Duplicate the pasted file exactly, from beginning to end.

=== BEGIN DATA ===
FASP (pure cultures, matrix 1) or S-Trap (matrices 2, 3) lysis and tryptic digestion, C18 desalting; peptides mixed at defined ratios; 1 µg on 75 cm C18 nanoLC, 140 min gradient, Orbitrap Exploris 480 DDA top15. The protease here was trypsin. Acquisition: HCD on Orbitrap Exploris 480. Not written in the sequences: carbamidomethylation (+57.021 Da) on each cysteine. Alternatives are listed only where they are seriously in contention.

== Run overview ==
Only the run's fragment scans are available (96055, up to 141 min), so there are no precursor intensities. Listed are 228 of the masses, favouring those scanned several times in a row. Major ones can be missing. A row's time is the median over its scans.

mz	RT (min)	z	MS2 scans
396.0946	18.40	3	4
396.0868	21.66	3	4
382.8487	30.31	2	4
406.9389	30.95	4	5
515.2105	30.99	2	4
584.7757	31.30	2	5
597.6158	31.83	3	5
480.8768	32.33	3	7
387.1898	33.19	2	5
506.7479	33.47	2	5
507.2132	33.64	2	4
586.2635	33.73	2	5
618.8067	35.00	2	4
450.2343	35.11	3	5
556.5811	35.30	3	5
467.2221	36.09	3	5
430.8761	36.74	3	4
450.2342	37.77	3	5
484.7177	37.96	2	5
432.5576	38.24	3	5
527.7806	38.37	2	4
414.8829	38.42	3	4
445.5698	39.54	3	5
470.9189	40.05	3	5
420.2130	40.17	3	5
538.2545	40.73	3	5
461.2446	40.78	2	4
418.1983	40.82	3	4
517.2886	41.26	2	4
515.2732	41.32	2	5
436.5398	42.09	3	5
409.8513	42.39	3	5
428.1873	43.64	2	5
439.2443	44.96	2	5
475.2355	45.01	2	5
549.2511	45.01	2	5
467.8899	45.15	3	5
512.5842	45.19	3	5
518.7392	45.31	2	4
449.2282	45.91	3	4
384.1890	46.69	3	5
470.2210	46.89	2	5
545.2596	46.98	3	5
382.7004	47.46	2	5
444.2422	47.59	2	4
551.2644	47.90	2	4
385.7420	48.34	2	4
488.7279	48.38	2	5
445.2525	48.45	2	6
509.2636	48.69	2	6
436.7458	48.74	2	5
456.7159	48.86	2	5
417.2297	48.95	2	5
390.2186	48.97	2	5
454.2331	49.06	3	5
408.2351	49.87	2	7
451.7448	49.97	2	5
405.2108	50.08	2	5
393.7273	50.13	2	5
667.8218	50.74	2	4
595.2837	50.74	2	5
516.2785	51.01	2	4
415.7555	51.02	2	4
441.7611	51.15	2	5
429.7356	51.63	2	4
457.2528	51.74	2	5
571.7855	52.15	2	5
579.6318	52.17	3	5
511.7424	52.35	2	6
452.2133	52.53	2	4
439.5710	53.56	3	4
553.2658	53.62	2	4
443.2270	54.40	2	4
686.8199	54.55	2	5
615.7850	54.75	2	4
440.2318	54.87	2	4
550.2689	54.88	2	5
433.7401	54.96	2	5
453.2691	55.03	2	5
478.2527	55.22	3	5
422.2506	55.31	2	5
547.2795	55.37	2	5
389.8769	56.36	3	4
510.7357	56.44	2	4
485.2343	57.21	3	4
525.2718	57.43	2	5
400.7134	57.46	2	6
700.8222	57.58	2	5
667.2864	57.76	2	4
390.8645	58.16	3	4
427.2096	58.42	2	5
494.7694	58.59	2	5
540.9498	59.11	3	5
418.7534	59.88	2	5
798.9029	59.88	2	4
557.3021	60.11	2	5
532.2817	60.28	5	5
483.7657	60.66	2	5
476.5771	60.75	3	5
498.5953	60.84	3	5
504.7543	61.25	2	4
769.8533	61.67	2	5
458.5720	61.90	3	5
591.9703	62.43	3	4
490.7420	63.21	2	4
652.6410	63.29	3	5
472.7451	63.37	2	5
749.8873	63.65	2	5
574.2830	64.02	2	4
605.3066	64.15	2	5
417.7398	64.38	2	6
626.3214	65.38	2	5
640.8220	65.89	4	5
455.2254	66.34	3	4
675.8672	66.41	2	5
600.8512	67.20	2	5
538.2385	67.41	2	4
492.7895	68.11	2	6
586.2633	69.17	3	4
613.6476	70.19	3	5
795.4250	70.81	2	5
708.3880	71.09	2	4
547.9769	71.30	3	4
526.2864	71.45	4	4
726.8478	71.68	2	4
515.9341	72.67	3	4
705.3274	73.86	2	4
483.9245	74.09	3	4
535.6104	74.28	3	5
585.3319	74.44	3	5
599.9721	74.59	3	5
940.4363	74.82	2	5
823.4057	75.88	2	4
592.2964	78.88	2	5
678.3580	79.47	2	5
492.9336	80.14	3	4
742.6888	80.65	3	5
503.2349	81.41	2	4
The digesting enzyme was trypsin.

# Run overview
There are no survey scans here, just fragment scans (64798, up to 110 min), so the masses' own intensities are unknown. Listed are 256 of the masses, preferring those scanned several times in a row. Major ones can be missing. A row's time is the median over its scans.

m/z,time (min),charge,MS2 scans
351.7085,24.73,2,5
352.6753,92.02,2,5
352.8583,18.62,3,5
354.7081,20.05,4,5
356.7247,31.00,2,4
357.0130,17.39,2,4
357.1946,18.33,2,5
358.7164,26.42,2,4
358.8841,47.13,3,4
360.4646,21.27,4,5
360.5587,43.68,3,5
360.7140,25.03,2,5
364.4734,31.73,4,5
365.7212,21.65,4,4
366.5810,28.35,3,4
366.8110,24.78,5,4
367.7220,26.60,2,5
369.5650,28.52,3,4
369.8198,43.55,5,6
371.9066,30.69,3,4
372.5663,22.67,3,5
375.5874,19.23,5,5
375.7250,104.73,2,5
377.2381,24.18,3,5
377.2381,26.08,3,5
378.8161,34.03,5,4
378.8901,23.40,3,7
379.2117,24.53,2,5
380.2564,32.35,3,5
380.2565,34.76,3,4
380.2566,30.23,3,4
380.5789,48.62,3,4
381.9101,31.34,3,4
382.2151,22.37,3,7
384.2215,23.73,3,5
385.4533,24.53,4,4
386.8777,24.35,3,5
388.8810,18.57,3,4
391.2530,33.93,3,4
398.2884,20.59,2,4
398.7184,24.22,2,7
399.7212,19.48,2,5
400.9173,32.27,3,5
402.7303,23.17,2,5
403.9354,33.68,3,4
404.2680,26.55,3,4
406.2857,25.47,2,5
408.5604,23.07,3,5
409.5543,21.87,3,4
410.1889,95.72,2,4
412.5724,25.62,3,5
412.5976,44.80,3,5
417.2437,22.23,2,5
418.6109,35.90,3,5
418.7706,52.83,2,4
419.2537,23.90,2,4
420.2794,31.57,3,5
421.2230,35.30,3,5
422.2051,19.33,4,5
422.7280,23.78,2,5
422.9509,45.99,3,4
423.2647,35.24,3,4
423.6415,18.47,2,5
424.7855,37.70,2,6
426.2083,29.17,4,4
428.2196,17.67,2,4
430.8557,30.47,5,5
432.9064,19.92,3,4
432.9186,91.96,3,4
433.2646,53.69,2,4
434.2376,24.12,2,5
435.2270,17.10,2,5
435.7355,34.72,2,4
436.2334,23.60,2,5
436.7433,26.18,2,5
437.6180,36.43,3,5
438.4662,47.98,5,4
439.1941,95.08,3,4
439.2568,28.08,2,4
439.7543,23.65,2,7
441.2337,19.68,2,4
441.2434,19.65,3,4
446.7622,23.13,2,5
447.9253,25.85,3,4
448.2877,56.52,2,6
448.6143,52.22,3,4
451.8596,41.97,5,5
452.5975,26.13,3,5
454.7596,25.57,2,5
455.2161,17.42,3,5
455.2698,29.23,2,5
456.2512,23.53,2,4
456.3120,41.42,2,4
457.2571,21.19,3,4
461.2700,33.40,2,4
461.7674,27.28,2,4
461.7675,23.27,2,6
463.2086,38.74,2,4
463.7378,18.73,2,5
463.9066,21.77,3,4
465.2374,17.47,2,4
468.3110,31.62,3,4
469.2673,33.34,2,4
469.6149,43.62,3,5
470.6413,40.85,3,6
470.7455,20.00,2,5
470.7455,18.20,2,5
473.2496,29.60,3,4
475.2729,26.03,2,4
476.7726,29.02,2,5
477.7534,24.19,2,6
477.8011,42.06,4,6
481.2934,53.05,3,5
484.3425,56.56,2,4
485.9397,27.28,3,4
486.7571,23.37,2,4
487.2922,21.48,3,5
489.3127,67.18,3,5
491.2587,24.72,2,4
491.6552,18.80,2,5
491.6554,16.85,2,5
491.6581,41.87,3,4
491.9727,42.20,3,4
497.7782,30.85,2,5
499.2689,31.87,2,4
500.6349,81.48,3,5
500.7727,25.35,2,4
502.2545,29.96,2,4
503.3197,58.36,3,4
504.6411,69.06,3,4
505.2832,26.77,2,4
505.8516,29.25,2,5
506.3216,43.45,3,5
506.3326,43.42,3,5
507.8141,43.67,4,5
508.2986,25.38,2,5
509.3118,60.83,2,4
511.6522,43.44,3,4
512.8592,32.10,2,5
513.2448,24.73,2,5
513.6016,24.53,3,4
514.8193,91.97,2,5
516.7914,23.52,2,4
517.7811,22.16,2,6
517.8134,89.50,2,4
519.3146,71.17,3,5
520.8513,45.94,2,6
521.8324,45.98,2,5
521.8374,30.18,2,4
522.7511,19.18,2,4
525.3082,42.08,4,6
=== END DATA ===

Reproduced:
FASP (pure cultures, matrix 1) or S-Trap (matrices 2, 3) lysis and tryptic digestion, C18 desalting; peptides mixed at defined ratios; 1 µg on 75 cm C18 nanoLC, 140 min gradient, Orbitrap Exploris 480 DDA top15. The protease here was trypsin. Acquisition: HCD on Orbitrap Exploris 480. Not written in the sequences: carbamidomethylation (+57.021 Da) on each cysteine. Alternatives are listed only where they are seriously in contention.

== Run overview ==
Only the run's fragment scans are available (96055, up to 141 min), so there are no precursor intensities. Listed are 228 of the masses, favouring those scanned several times in a row. Major ones can be missing. A row's time is the median over its scans.

mz	RT (min)	z	MS2 scans
396.0946	18.40	3	4
396.0868	21.66	3	4
382.8487	30.31	2	4
406.9389	30.95	4	5
515.2105	30.99	2	4
584.7757	31.30	2	5
597.6158	31.83	3	5
480.8768	32.33	3	7
387.1898	33.19	2	5
506.7479	33.47	2	5
507.2132	33.64	2	4
586.2635	33.73	2	5
618.8067	35.00	2	4
450.2343	35.11	3	5
556.5811	35.30	3	5
467.2221	36.09	3	5
430.8761	36.74	3	4
450.2342	37.77	3	5
484.7177	37.96	2	5
432.5576	38.24	3	5
527.7806	38.37	2	4
414.8829	38.42	3	4
445.5698	39.54	3	5
470.9189	40.05	3	5
420.2130	40.17	3	5
538.2545	40.73	3	5
461.2446	40.78	2	4
418.1983	40.82	3	4
517.2886	41.26	2	4
515.2732	41.32	2	5
436.5398	42.09	3	5
409.8513	42.39	3	5
428.1873	43.64	2	5
439.2443	44.96	2	5
475.2355	45.01	2	5
549.2511	45.01	2	5
467.8899	45.15	3	5
512.5842	45.19	3	5
518.7392	45.31	2	4
449.2282	45.91	3	4
384.1890	46.69	3	5
470.2210	46.89	2	5
545.2596	46.98	3	5
382.7004	47.46	2	5
444.2422	47.59	2	4
551.2644	47.90	2	4
385.7420	48.34	2	4
488.7279	48.38	2	5
445.2525	48.45	2	6
509.2636	48.69	2	6
436.7458	48.74	2	5
456.7159	48.86	2	5
417.2297	48.95	2	5
390.2186	48.97	2	5
454.2331	49.06	3	5
408.2351	49.87	2	7
451.7448	49.97	2	5
405.2108	50.08	2	5
393.7273	50.13	2	5
667.8218	50.74	2	4
595.2837	50.74	2	5
516.2785	51.01	2	4
415.7555	51.02	2	4
441.7611	51.15	2	5
429.7356	51.63	2	4
457.2528	51.74	2	5
571.7855	52.15	2	5
579.6318	52.17	3	5
511.7424	52.35	2	6
452.2133	52.53	2	4
439.5710	53.56	3	4
553.2658	53.62	2	4
443.2270	54.40	2	4
686.8199	54.55	2	5
615.7850	54.75	2	4
440.2318	54.87	2	4
550.2689	54.88	2	5
433.7401	54.96	2	5
453.2691	55.03	2	5
478.2527	55.22	3	5
422.2506	55.31	2	5
547.2795	55.37	2	5
389.8769	56.36	3	4
510.7357	56.44	2	4
485.2343	57.21	3	4
525.2718	57.43	2	5
400.7134	57.46	2	6
700.8222	57.58	2	5
667.2864	57.76	2	4
390.8645	58.16	3	4
427.2096	58.42	2	5
494.7694	58.59	2	5
540.9498	59.11	3	5
418.7534	59.88	2	5
798.9029	59.88	2	4
557.3021	60.11	2	5
532.2817	60.28	5	5
483.7657	60.66	2	5
476.5771	60.75	3	5
498.5953	60.84	3	5
504.7543	61.25	2	4
769.8533	61.67	2	5
458.5720	61.90	3	5
591.9703	62.43	3	4
490.7420	63.21	2	4
652.6410	63.29	3	5
472.7451	63.37	2	5
749.8873	63.65	2	5
574.2830	64.02	2	4
605.3066	64.15	2	5
417.7398	64.38	2	6
626.3214	65.38	2	5
640.8220	65.89	4	5
455.2254	66.34	3	4
675.8672	66.41	2	5
600.8512	67.20	2	5
538.2385	67.41	2	4
492.7895	68.11	2	6
586.2633	69.17	3	4
613.6476	70.19	3	5
795.4250	70.81	2	5
708.3880	71.09	2	4
547.9769	71.30	3	4
526.2864	71.45	4	4
726.8478	71.68	2	4
515.9341	72.67	3	4
705.3274	73.86	2	4
483.9245	74.09	3	4
535.6104	74.28	3	5
585.3319	74.44	3	5
599.9721	74.59	3	5
940.4363	74.82	2	5
823.4057	75.88	2	4
592.2964	78.88	2	5
678.3580	79.47	2	5
492.9336	80.14	3	4
742.6888	80.65	3	5
503.2349	81.41	2	4
The digesting enzyme was trypsin.

# Run overview
There are no survey scans here, just fragment scans (64798, up to 110 min), so the masses' own intensities are unknown. Listed are 256 of the masses, preferring those scanned several times in a row. Major ones can be missing. A row's time is the median over its scans.

m/z,time (min),charge,MS2 scans
351.7085,24.73,2,5
352.6753,92.02,2,5
352.8583,18.62,3,5
354.7081,20.05,4,5
356.7247,31.00,2,4
357.0130,17.39,2,4
357.1946,18.33,2,5
358.7164,26.42,2,4
358.8841,47.13,3,4
360.4646,21.27,4,5
360.5587,43.68,3,5
360.7140,25.03,2,5
364.4734,31.73,4,5
365.7212,21.65,4,4
366.5810,28.35,3,4
366.8110,24.78,5,4
367.7220,26.60,2,5
369.5650,28.52,3,4
369.8198,43.55,5,6
371.9066,30.69,3,4
372.5663,22.67,3,5
375.5874,19.23,5,5
375.7250,104.73,2,5
377.2381,24.18,3,5
377.2381,26.08,3,5
378.8161,34.03,5,4
378.8901,23.40,3,7
379.2117,24.53,2,5
380.2564,32.35,3,5
380.2565,34.76,3,4
380.2566,30.23,3,4
380.5789,48.62,3,4
381.9101,31.34,3,4
382.2151,22.37,3,7
384.2215,23.73,3,5
385.4533,24.53,4,4
386.8777,24.35,3,5
388.8810,18.57,3,4
391.2530,33.93,3,4
398.2884,20.59,2,4
398.7184,24.22,2,7
399.7212,19.48,2,5
400.9173,32.27,3,5
402.7303,23.17,2,5
403.9354,33.68,3,4
404.2680,26.55,3,4
406.2857,25.47,2,5
408.5604,23.07,3,5
409.5543,21.87,3,4
410.1889,95.72,2,4
412.5724,25.62,3,5
412.5976,44.80,3,5
417.2437,22.23,2,5
418.6109,35.90,3,5
418.7706,52.83,2,4
419.2537,23.90,2,4
420.2794,31.57,3,5
421.2230,35.30,3,5
422.2051,19.33,4,5
422.7280,23.78,2,5
422.9509,45.99,3,4
423.2647,35.24,3,4
423.6415,18.47,2,5
424.7855,37.70,2,6
426.2083,29.17,4,4
428.2196,17.67,2,4
430.8557,30.47,5,5
432.9064,19.92,3,4
432.9186,91.96,3,4
433.2646,53.69,2,4
434.2376,24.12,2,5
435.2270,17.10,2,5
435.7355,34.72,2,4
436.2334,23.60,2,5
436.7433,26.18,2,5
437.6180,36.43,3,5
438.4662,47.98,5,4
439.1941,95.08,3,4
439.2568,28.08,2,4
439.7543,23.65,2,7
441.2337,19.68,2,4
441.2434,19.65,3,4
446.7622,23.13,2,5
447.9253,25.85,3,4
448.2877,56.52,2,6
448.6143,52.22,3,4
451.8596,41.97,5,5
452.5975,26.13,3,5
454.7596,25.57,2,5
455.2161,17.42,3,5
455.2698,29.23,2,5
456.2512,23.53,2,4
456.3120,41.42,2,4
457.2571,21.19,3,4
461.2700,33.40,2,4
461.7674,27.28,2,4
461.7675,23.27,2,6
463.2086,38.74,2,4
463.7378,18.73,2,5
463.9066,21.77,3,4
465.2374,17.47,2,4
468.3110,31.62,3,4
469.2673,33.34,2,4
469.6149,43.62,3,5
470.6413,40.85,3,6
470.7455,20.00,2,5
470.7455,18.20,2,5
473.2496,29.60,3,4
475.2729,26.03,2,4
476.7726,29.02,2,5
477.7534,24.19,2,6
477.8011,42.06,4,6
481.2934,53.05,3,5
484.3425,56.56,2,4
485.9397,27.28,3,4
486.7571,23.37,2,4
487.2922,21.48,3,5
489.3127,67.18,3,5
491.2587,24.72,2,4
491.6552,18.80,2,5
491.6554,16.85,2,5
491.6581,41.87,3,4
491.9727,42.20,3,4
497.7782,30.85,2,5
499.2689,31.87,2,4
500.6349,81.48,3,5
500.7727,25.35,2,4
502.2545,29.96,2,4
503.3197,58.36,3,4
504.6411,69.06,3,4
505.2832,26.77,2,4
505.8516,29.25,2,5
506.3216,43.45,3,5
506.3326,43.42,3,5
507.8141,43.67,4,5
508.2986,25.38,2,5
509.3118,60.83,2,4
511.6522,43.44,3,4
512.8592,32.10,2,5
513.2448,24.73,2,5
513.6016,24.53,3,4
514.8193,91.97,2,5
516.7914,23.52,2,4
517.7811,22.16,2,6
517.8134,89.50,2,4
519.3146,71.17,3,5
520.8513,45.94,2,6
521.8324,45.98,2,5
521.8374,30.18,2,4
522.7511,19.18,2,4
525.3082,42.08,4,6